COVID-19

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Stumpy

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Thanks, Anatoliy!

Bringing partisan-politics into the conversation is decidedly divisive and serves absolutely no useful purpose to where we are now.

I wouldn't want to be making decisions in ANY national level position now, or recently, given the paucity of information on constructive ways to deal with the pandemic.

Casting stones............
 
rogerdodger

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March 29- US growth rate in cases continues to rise faster than the other countries with major outbreaks, notice in the top right where I added the 200K and 500K lines.

eVcUMjo.jpg
 
rogerdodger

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How do we know that count is dropping because they took the virus under control, not because everyone got infected and virus just can't find new bodies to infect?

Anatoliy- found a good article on this, common term is "Herd Immunity" and it almost always requires immunizations to achieve, unless the death rate from the disease is very low. It also depends on mutation and reinfection rates, plus how easily the disease spreads. Measles requires >95% immunity.

"Research so far suggests that the coronavirus has a lower infection rate than measles, with each infected person passing it on to two or three new people, on average. This means that herd immunity should be achieved when around 60 percent of the population becomes immune to COVID-19."

60% of the US population and a 1% death rate would mean roughly 2 million deaths.

The U.K. backed off on herd immunity. To beat COVID-19, weā€™ll ultimately need it.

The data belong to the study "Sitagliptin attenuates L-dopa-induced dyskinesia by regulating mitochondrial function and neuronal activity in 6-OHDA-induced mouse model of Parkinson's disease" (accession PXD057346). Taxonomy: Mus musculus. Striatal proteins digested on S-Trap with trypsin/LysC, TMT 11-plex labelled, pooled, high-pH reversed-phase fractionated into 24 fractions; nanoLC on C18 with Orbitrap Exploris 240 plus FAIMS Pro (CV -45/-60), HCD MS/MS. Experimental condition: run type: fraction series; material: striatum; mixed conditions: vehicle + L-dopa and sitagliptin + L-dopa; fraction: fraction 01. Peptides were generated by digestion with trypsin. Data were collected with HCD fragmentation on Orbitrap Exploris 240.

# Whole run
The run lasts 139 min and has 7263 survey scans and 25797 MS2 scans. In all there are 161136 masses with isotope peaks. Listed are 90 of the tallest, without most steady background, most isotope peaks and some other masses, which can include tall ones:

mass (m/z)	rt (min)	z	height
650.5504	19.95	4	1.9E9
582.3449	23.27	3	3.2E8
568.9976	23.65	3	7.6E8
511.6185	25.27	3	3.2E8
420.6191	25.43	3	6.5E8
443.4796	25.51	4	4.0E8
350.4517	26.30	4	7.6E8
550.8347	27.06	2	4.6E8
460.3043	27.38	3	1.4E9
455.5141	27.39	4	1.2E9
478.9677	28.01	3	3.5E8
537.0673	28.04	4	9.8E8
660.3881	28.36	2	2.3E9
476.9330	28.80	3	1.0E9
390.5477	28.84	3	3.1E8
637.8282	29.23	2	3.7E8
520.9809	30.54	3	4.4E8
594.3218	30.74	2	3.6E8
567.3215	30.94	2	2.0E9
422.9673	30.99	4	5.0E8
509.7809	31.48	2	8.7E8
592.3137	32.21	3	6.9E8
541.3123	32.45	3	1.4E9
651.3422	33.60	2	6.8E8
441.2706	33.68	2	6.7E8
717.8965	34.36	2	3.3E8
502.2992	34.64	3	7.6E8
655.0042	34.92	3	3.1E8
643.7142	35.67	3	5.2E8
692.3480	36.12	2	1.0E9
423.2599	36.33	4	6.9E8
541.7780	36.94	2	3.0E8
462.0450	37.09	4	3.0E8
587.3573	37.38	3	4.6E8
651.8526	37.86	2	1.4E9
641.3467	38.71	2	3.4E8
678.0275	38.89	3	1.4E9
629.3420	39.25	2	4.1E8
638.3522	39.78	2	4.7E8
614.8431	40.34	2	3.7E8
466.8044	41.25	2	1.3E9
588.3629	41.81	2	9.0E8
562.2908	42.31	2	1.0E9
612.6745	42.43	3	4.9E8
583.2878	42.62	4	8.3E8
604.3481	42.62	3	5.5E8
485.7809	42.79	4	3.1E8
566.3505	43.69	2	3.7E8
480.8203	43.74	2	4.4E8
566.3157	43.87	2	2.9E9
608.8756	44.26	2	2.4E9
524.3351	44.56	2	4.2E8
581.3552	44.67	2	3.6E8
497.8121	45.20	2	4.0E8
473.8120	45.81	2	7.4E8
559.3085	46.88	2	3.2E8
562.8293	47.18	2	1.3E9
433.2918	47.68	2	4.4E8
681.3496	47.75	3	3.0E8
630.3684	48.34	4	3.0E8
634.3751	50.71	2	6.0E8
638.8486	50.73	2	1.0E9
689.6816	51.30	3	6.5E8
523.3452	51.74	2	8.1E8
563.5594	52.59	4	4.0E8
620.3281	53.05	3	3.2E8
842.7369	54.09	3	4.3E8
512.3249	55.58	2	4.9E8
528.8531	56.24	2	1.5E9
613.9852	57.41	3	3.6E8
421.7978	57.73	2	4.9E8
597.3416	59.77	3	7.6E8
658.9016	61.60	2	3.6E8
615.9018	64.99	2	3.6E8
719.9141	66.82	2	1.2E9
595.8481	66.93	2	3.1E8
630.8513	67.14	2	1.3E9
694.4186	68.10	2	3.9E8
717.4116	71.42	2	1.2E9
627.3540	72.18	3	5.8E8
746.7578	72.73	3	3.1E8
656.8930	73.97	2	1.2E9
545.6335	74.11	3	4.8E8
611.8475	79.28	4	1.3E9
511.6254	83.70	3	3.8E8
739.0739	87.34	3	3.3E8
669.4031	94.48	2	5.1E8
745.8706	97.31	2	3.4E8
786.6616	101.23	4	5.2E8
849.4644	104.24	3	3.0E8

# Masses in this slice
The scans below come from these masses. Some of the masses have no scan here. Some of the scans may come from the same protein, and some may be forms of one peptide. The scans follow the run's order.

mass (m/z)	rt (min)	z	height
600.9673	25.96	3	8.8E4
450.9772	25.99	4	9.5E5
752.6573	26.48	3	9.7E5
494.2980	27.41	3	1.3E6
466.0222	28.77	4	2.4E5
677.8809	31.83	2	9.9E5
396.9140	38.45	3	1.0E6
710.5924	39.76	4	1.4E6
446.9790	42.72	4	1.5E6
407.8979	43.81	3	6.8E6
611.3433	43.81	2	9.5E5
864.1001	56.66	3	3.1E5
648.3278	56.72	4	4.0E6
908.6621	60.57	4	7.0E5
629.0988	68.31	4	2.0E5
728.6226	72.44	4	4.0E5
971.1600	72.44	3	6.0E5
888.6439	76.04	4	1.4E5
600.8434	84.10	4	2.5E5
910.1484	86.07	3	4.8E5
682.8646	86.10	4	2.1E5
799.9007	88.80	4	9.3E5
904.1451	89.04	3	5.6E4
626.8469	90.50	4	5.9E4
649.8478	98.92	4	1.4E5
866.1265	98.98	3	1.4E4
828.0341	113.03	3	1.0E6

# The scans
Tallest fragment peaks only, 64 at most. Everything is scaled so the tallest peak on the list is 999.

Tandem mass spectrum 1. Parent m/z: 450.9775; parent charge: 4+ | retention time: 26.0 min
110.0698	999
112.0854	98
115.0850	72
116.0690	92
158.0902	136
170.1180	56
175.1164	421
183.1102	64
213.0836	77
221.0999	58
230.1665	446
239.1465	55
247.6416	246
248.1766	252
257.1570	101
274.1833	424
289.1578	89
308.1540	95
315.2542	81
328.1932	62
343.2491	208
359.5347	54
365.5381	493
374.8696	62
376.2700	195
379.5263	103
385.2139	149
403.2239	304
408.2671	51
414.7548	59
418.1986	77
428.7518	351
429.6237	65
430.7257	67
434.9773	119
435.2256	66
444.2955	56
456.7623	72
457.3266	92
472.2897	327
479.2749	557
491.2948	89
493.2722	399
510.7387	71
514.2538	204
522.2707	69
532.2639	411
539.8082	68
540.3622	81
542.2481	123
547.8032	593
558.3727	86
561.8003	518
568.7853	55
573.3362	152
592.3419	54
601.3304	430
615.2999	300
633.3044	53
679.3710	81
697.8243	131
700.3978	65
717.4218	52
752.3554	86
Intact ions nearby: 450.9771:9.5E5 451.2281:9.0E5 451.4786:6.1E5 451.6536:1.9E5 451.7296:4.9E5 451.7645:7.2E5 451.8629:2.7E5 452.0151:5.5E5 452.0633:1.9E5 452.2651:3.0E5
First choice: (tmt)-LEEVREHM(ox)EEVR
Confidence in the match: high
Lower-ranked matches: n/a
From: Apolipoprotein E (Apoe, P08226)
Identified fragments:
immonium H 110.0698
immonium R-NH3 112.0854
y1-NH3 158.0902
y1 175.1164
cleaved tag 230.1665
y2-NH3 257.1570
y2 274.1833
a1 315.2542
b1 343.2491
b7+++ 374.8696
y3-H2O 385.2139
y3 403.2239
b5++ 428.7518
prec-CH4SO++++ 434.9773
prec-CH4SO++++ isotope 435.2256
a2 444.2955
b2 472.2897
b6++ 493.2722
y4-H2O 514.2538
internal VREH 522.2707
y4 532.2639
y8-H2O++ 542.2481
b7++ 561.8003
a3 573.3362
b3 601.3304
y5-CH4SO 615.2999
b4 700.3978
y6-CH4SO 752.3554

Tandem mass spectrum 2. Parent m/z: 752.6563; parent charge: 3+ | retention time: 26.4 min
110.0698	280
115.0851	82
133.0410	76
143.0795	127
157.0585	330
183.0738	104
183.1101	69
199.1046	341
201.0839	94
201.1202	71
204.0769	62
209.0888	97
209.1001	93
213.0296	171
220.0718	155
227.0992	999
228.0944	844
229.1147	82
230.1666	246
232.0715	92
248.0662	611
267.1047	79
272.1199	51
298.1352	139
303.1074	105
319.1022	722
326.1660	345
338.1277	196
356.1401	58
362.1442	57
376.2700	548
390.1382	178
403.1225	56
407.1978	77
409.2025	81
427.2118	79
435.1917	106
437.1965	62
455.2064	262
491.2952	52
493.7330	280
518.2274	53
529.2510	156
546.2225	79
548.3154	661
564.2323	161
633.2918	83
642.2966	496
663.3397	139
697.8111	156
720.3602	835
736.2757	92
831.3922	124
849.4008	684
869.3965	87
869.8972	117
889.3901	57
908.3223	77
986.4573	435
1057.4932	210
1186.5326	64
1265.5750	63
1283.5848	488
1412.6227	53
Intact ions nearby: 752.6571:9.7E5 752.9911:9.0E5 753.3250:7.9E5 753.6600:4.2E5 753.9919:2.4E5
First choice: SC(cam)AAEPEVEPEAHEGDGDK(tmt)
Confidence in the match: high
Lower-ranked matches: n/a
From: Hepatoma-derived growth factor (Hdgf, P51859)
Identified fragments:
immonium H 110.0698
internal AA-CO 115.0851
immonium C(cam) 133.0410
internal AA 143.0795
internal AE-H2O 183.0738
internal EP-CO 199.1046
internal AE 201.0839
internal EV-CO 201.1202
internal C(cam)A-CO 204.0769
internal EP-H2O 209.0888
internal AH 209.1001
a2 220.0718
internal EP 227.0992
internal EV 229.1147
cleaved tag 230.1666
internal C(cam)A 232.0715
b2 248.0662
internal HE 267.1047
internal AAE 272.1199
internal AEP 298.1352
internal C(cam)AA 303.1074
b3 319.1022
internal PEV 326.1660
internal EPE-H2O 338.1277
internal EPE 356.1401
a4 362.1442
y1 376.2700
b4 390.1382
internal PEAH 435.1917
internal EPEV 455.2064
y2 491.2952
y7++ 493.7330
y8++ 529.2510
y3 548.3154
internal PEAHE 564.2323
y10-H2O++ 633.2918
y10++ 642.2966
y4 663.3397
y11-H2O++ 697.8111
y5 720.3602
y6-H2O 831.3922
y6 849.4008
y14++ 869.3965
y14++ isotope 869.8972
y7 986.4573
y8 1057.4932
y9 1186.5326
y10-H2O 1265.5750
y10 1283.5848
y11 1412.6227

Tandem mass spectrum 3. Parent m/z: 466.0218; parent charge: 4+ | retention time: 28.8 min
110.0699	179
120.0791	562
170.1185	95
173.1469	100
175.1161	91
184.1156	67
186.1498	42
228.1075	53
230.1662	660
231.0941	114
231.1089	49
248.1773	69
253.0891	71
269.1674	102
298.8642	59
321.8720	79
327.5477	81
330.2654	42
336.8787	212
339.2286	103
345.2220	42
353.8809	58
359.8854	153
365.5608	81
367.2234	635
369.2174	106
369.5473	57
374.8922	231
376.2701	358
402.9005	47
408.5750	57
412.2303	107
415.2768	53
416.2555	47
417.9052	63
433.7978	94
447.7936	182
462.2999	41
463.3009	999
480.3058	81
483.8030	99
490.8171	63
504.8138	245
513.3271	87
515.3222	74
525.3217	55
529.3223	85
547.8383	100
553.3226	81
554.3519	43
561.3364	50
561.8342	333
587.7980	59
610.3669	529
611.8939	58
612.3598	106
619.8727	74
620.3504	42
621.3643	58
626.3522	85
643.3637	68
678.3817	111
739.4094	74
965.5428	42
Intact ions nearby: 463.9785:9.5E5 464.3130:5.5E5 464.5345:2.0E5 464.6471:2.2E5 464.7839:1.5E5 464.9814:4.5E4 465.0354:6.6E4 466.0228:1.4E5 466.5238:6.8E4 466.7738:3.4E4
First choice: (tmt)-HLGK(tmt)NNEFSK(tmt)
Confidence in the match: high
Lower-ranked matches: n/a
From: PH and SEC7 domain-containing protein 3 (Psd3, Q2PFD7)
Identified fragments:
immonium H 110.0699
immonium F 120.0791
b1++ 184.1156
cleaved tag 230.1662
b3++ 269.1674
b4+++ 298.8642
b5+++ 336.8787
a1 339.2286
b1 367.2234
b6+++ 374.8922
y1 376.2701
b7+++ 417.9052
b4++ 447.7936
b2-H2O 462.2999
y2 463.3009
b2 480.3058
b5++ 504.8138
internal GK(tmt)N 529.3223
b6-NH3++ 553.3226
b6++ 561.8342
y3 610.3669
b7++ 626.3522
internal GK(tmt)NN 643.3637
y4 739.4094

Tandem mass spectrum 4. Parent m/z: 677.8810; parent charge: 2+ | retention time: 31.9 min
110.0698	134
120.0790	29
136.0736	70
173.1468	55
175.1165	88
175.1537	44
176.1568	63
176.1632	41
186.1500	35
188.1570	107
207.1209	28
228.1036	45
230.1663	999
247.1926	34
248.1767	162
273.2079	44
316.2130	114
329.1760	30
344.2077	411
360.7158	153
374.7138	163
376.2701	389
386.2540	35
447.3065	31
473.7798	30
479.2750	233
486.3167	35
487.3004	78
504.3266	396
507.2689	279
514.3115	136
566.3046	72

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Thanks, Roger. I was searching exactly for that type of information.
 
rogerdodger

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I'm hoping for some good data to post soon...in the meantime, I think it's worth reminding people that the whole process of social distancing and limiting contact is not a selfish attempt to reduce your chance of catching a disease. Social Distancing is a proven societal technique of slowing the spread of a pandemic and 'flattening the curve' so that medical facilities and staff are not overwhelmed, which leads to unnecessary deaths and excess trauma for the medical heroes.

Social distancing by otherwise healthy people is about reducing the rate of spreading a pandemic disease by reducing the number of interactions between people because you spread it before you have any symptoms.

FYI- if you are looking for some really good, sometimes really technical medical info on the virus, including a look at some of the rapidly developing research, and publications, the MedCram updates on Youtube are great, some of it easy to understand, but also some highly technical medical info.


here is their explanation of the SARS lung symptom that is a key part of the higher mortality and why a shortage of ventilators results in excess deaths:

 
rogerdodger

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finally some good news, at least for Oregon. If you heard something on the news about improved outlook for Oregon, with cases peaking sooner and less expected fatalities, it came from the IHME center of excellence at UW: